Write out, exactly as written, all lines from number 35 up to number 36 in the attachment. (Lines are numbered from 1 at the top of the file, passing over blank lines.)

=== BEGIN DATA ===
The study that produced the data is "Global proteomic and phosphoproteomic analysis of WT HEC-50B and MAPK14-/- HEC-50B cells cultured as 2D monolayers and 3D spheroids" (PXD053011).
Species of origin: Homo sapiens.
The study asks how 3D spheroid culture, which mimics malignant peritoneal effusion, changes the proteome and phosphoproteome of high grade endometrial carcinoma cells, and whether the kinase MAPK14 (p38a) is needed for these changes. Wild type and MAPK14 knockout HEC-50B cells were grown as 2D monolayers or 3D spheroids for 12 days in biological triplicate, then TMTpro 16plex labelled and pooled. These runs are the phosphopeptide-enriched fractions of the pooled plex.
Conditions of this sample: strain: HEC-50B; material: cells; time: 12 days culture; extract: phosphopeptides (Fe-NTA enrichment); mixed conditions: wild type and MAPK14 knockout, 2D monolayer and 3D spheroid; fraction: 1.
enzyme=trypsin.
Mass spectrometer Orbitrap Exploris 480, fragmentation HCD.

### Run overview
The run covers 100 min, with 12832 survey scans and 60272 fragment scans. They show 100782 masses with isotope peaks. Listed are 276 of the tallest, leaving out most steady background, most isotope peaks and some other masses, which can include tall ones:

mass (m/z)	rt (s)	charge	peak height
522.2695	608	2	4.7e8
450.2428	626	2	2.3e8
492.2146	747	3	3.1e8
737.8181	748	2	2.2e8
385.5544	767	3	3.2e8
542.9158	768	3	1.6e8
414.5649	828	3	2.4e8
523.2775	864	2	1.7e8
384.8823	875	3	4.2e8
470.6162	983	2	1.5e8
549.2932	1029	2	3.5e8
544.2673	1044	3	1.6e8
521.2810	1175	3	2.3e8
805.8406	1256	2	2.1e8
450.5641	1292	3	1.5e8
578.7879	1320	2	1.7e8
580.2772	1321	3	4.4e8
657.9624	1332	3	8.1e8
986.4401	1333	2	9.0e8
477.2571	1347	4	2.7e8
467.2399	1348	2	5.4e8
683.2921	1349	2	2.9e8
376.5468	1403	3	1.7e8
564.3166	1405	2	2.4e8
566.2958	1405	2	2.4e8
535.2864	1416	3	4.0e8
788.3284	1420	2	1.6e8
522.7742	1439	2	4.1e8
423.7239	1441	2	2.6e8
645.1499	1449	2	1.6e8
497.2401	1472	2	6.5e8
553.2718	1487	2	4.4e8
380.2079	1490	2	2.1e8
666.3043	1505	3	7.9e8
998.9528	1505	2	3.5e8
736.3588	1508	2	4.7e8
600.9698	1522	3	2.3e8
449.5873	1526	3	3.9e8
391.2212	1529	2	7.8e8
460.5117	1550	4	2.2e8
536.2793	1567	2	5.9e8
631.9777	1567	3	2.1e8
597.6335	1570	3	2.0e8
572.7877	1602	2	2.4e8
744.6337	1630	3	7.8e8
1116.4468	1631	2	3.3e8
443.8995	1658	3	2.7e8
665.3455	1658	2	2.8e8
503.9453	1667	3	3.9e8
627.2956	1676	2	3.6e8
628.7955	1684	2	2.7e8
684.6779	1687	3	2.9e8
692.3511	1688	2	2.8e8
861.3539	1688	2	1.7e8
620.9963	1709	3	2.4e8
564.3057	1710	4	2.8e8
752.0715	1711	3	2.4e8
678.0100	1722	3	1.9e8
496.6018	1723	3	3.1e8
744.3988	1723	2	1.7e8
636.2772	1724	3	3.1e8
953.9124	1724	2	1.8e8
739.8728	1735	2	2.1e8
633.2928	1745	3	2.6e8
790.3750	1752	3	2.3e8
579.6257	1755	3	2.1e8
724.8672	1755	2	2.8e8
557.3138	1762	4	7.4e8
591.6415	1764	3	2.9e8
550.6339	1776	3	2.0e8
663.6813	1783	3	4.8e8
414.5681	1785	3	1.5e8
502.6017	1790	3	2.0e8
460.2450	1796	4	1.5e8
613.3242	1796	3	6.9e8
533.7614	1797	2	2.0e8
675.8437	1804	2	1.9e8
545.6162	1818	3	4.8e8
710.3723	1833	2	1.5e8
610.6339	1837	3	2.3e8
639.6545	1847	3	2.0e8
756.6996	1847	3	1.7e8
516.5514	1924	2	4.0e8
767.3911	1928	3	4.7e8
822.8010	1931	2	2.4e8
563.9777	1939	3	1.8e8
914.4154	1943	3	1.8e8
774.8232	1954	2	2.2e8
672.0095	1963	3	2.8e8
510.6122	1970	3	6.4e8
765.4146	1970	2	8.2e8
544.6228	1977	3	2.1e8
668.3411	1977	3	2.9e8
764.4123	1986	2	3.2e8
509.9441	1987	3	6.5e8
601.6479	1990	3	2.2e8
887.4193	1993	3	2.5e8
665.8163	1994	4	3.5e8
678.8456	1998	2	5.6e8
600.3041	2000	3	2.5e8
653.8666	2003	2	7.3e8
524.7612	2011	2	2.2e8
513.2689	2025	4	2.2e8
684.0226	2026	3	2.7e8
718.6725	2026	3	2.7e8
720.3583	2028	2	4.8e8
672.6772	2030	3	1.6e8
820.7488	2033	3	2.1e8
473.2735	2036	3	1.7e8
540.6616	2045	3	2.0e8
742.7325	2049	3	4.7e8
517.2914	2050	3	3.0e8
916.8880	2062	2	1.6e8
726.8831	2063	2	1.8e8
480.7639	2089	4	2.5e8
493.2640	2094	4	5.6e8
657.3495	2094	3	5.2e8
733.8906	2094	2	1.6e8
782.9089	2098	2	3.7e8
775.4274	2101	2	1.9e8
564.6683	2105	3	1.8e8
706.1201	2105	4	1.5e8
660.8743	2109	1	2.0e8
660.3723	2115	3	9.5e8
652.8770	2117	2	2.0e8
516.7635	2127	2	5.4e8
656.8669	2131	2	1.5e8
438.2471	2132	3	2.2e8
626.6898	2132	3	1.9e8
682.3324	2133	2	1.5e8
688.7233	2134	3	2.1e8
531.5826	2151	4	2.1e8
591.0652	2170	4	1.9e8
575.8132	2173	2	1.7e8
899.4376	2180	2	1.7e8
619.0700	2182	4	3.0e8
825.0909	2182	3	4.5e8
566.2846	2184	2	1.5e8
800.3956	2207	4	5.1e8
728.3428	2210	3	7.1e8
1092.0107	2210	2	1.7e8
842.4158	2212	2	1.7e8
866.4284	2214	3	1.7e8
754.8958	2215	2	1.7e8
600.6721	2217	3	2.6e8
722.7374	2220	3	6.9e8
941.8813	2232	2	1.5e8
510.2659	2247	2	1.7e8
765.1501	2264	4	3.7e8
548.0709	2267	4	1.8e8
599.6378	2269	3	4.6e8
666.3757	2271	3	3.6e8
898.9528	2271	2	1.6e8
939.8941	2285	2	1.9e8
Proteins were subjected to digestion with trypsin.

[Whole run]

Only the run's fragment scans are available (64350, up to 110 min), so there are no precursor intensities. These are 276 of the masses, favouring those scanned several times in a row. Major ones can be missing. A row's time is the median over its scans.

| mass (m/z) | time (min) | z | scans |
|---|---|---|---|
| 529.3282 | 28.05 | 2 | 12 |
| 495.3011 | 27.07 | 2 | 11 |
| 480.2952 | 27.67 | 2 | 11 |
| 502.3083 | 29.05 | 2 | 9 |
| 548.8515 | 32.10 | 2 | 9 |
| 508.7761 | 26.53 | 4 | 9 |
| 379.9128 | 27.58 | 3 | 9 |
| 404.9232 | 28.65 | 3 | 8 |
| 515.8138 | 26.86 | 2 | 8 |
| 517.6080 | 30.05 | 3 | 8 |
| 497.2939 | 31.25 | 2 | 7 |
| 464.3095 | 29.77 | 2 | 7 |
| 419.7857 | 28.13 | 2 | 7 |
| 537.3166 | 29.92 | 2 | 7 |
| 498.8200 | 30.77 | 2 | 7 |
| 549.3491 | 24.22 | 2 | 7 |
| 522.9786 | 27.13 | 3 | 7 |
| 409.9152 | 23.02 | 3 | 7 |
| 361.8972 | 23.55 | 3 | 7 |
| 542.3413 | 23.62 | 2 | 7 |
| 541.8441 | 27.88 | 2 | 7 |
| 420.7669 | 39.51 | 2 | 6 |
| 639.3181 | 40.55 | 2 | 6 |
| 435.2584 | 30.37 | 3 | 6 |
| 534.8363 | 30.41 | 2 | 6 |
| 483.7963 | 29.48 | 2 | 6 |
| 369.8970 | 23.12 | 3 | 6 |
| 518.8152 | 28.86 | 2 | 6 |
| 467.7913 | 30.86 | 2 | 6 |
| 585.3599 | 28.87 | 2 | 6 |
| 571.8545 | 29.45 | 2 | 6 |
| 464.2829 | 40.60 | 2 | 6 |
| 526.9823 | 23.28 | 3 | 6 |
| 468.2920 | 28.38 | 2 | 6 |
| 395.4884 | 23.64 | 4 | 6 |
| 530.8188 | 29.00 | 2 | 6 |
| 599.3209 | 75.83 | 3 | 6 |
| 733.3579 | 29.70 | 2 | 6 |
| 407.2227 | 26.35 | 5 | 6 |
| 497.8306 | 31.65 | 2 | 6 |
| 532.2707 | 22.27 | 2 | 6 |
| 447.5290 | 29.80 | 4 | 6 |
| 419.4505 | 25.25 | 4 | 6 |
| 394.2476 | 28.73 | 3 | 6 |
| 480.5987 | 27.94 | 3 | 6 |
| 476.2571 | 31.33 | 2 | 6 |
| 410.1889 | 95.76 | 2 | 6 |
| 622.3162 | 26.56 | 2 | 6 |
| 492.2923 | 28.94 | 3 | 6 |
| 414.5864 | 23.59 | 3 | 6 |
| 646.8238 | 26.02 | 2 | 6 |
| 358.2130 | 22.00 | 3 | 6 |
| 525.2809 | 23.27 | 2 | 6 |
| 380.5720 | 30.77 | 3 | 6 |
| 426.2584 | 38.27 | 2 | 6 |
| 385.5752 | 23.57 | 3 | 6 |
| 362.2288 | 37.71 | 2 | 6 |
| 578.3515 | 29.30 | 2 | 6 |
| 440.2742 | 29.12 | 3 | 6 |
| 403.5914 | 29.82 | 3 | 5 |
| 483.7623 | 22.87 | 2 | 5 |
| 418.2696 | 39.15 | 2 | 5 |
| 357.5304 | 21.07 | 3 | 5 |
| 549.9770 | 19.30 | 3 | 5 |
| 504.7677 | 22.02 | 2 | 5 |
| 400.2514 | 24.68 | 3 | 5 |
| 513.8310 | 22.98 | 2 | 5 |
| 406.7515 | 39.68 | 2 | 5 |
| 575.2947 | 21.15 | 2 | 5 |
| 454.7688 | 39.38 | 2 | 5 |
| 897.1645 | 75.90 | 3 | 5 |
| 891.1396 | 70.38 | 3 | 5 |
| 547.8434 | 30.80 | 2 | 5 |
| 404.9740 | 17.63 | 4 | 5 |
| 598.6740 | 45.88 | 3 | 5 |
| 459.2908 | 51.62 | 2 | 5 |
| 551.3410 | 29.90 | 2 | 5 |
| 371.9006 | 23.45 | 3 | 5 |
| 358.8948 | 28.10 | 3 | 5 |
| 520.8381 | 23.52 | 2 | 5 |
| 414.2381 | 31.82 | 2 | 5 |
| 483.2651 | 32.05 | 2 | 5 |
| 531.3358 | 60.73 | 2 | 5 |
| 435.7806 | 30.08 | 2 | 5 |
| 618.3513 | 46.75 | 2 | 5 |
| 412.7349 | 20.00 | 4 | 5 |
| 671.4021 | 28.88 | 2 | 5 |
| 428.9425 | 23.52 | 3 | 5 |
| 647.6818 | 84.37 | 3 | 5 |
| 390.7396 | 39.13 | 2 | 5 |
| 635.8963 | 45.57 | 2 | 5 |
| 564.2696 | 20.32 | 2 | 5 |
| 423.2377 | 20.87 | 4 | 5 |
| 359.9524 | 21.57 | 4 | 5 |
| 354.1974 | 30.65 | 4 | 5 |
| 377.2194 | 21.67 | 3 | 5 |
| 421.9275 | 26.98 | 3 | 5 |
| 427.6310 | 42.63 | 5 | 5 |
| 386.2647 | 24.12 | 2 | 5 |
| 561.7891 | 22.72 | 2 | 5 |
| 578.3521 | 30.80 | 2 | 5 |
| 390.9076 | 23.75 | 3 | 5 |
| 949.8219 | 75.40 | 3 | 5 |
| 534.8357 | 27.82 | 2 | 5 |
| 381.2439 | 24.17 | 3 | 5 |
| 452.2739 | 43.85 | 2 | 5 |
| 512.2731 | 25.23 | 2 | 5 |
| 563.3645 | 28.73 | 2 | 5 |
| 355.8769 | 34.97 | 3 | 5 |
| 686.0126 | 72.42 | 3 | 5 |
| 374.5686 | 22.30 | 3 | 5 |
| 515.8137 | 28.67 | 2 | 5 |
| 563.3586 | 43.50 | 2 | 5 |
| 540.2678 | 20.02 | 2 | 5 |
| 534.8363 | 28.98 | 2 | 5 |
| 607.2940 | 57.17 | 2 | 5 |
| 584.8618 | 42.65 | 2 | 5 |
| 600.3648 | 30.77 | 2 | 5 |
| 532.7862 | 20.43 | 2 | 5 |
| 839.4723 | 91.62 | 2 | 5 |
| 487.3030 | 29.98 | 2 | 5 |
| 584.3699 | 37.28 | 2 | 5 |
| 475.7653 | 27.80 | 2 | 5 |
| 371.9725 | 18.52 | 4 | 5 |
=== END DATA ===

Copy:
535.2864	1416	3	4.0e8
788.3284	1420	2	1.6e8